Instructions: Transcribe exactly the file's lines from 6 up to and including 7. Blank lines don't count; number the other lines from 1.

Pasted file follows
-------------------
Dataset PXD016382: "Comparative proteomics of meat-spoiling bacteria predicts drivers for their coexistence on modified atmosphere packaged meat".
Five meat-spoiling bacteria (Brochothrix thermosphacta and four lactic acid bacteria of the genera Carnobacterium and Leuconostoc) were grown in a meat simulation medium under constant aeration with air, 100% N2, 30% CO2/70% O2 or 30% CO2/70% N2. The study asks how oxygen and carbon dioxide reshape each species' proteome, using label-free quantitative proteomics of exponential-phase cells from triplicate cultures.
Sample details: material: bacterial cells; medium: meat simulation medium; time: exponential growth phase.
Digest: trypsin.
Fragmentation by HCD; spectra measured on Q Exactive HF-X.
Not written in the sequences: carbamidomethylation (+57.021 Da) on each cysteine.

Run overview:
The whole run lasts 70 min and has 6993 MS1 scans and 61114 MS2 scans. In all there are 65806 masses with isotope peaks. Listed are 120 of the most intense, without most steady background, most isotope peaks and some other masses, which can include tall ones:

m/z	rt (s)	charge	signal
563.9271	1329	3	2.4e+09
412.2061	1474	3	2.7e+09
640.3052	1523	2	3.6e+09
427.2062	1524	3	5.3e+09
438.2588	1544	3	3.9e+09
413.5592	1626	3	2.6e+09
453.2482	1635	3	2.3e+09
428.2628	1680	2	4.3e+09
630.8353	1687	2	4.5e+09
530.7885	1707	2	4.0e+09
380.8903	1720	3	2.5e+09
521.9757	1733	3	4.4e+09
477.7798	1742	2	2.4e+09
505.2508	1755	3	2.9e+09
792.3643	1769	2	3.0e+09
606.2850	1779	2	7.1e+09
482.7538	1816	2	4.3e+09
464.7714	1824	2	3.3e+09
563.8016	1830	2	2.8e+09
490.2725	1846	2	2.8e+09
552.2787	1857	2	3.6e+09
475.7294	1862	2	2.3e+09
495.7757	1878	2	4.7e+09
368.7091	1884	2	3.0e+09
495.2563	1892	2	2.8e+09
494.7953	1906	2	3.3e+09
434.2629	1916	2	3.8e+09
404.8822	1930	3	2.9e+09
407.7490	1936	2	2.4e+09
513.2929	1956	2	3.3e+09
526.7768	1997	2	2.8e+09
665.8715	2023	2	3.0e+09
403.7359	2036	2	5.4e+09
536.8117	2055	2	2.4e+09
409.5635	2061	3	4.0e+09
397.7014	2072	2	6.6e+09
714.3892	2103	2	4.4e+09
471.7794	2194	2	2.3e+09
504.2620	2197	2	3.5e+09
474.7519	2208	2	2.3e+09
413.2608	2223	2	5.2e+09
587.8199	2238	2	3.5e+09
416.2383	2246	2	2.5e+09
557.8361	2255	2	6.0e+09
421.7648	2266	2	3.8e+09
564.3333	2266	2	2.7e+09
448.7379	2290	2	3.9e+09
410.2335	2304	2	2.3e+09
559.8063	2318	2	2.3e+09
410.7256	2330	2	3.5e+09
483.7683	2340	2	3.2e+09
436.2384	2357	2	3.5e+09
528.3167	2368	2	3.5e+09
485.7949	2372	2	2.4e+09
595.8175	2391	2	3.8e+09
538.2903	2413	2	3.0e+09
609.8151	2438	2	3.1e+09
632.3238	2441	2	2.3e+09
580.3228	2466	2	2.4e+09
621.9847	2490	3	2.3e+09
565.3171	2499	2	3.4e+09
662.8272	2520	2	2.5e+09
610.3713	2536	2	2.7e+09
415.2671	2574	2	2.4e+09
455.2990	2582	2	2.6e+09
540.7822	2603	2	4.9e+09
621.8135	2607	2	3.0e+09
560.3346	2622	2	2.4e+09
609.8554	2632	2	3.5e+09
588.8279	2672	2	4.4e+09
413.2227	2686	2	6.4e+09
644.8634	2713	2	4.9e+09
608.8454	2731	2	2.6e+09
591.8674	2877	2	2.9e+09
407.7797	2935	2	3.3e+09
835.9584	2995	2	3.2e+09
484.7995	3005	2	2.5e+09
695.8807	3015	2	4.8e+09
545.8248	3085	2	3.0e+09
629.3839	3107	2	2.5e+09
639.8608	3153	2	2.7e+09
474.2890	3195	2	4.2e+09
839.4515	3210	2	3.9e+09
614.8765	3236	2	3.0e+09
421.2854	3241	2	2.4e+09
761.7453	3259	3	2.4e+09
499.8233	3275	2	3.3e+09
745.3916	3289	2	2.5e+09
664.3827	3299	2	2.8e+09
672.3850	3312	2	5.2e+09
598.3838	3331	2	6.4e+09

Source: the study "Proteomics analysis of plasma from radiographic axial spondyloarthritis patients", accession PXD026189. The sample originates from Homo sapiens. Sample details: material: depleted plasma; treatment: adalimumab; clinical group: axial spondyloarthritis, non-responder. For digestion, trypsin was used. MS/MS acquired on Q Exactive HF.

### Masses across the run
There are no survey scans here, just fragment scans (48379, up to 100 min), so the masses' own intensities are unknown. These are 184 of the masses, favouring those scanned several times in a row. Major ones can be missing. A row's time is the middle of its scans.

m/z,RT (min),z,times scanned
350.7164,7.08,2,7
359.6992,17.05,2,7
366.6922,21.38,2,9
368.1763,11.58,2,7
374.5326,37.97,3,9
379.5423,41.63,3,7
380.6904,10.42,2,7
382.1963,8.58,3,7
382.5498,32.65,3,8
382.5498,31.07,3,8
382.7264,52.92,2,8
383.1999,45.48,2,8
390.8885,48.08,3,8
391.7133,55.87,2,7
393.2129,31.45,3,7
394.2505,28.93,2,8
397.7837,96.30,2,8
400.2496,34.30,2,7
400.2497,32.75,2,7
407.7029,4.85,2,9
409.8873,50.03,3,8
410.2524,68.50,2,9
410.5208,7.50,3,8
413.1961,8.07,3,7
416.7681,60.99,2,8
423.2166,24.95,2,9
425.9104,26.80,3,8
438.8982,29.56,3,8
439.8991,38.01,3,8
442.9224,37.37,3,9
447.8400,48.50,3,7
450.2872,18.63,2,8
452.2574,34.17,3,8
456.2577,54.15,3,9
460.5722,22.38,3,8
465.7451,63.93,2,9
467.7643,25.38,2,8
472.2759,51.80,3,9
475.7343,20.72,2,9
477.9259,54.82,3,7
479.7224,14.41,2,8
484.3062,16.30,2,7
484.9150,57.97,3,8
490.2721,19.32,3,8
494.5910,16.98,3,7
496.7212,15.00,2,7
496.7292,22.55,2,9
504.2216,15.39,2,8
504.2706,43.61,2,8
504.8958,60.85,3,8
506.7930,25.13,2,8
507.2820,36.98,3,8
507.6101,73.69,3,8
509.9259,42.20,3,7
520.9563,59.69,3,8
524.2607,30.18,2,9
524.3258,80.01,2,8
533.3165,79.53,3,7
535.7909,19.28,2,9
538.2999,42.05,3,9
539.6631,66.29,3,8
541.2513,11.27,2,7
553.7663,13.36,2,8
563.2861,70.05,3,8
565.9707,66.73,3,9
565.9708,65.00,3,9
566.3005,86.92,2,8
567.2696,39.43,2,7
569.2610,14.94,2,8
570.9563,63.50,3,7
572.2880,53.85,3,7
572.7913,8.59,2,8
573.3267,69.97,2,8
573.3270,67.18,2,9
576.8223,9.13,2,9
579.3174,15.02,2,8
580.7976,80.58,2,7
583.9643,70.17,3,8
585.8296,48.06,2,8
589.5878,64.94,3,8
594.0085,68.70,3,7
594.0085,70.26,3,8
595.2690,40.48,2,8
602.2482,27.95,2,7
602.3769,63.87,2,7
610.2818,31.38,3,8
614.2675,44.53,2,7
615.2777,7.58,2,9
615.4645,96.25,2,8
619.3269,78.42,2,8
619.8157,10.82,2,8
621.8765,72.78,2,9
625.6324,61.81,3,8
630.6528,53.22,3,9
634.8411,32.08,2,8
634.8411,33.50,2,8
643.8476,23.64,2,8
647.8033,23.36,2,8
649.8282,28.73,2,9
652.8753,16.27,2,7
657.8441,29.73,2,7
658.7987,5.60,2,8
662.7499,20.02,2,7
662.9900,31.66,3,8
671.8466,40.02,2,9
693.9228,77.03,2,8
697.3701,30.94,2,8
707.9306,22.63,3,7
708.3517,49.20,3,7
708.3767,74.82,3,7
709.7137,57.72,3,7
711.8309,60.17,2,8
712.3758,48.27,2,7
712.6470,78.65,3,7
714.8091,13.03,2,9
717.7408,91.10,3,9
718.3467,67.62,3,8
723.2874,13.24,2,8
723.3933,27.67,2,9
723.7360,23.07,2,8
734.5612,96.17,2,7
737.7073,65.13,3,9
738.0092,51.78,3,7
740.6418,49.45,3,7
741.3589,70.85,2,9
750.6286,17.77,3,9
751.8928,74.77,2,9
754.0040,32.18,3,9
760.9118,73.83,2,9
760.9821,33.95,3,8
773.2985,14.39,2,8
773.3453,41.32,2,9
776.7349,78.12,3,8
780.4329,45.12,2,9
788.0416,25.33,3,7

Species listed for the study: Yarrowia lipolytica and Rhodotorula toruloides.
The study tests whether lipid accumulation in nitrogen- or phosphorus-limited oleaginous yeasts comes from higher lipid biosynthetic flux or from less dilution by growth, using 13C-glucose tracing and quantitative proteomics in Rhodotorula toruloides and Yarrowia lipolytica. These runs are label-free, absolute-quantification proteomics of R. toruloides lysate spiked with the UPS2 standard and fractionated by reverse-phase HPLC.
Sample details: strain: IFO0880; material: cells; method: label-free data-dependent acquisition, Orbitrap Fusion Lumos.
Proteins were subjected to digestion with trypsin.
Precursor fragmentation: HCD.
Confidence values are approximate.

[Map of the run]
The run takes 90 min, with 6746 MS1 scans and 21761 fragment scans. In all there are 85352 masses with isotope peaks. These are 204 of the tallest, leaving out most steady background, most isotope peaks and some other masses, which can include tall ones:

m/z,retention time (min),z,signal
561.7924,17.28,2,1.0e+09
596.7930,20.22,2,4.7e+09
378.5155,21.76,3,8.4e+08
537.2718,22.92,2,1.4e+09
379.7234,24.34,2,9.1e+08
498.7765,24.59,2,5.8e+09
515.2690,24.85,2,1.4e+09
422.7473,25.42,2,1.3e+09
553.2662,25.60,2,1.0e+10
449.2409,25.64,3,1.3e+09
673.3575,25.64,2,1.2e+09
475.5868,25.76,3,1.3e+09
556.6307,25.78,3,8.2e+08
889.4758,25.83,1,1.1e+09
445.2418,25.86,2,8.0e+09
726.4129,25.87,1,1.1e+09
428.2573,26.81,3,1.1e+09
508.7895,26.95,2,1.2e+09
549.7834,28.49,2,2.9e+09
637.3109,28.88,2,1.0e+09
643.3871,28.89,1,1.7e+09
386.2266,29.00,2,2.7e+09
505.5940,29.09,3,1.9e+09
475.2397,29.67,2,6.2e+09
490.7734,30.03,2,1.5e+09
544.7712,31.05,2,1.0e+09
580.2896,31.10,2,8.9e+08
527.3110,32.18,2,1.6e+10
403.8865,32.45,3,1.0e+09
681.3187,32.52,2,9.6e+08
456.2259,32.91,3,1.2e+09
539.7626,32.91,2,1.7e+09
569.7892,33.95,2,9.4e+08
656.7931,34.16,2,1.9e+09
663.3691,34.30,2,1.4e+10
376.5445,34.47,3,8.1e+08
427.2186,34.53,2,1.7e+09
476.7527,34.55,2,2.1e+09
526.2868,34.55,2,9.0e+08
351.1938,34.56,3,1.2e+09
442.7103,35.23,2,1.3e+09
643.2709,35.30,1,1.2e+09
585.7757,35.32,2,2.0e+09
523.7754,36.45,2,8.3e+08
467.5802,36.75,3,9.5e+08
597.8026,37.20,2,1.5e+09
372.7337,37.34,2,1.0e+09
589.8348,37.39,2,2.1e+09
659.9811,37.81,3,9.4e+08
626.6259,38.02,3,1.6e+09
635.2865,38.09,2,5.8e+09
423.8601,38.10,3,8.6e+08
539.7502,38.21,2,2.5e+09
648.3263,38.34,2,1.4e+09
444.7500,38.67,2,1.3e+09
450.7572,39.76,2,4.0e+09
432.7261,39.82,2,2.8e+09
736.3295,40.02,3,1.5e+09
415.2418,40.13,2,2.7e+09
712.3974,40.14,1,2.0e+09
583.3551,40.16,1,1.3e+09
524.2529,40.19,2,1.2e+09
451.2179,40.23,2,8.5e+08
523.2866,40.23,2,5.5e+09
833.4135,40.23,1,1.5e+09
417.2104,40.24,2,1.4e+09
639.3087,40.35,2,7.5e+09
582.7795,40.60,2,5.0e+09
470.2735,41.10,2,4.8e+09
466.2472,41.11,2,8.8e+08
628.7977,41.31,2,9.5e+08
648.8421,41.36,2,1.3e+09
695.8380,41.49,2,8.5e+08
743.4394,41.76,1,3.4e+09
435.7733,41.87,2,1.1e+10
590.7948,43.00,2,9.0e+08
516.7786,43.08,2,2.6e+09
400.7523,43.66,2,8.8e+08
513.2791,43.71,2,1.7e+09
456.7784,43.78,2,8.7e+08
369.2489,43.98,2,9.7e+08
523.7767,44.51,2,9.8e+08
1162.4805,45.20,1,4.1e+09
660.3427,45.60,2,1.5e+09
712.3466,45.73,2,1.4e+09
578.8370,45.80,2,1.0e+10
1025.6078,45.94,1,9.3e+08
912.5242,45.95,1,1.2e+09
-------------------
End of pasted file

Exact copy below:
Not written in the sequences: carbamidomethylation (+57.021 Da) on each cysteine.

Run overview: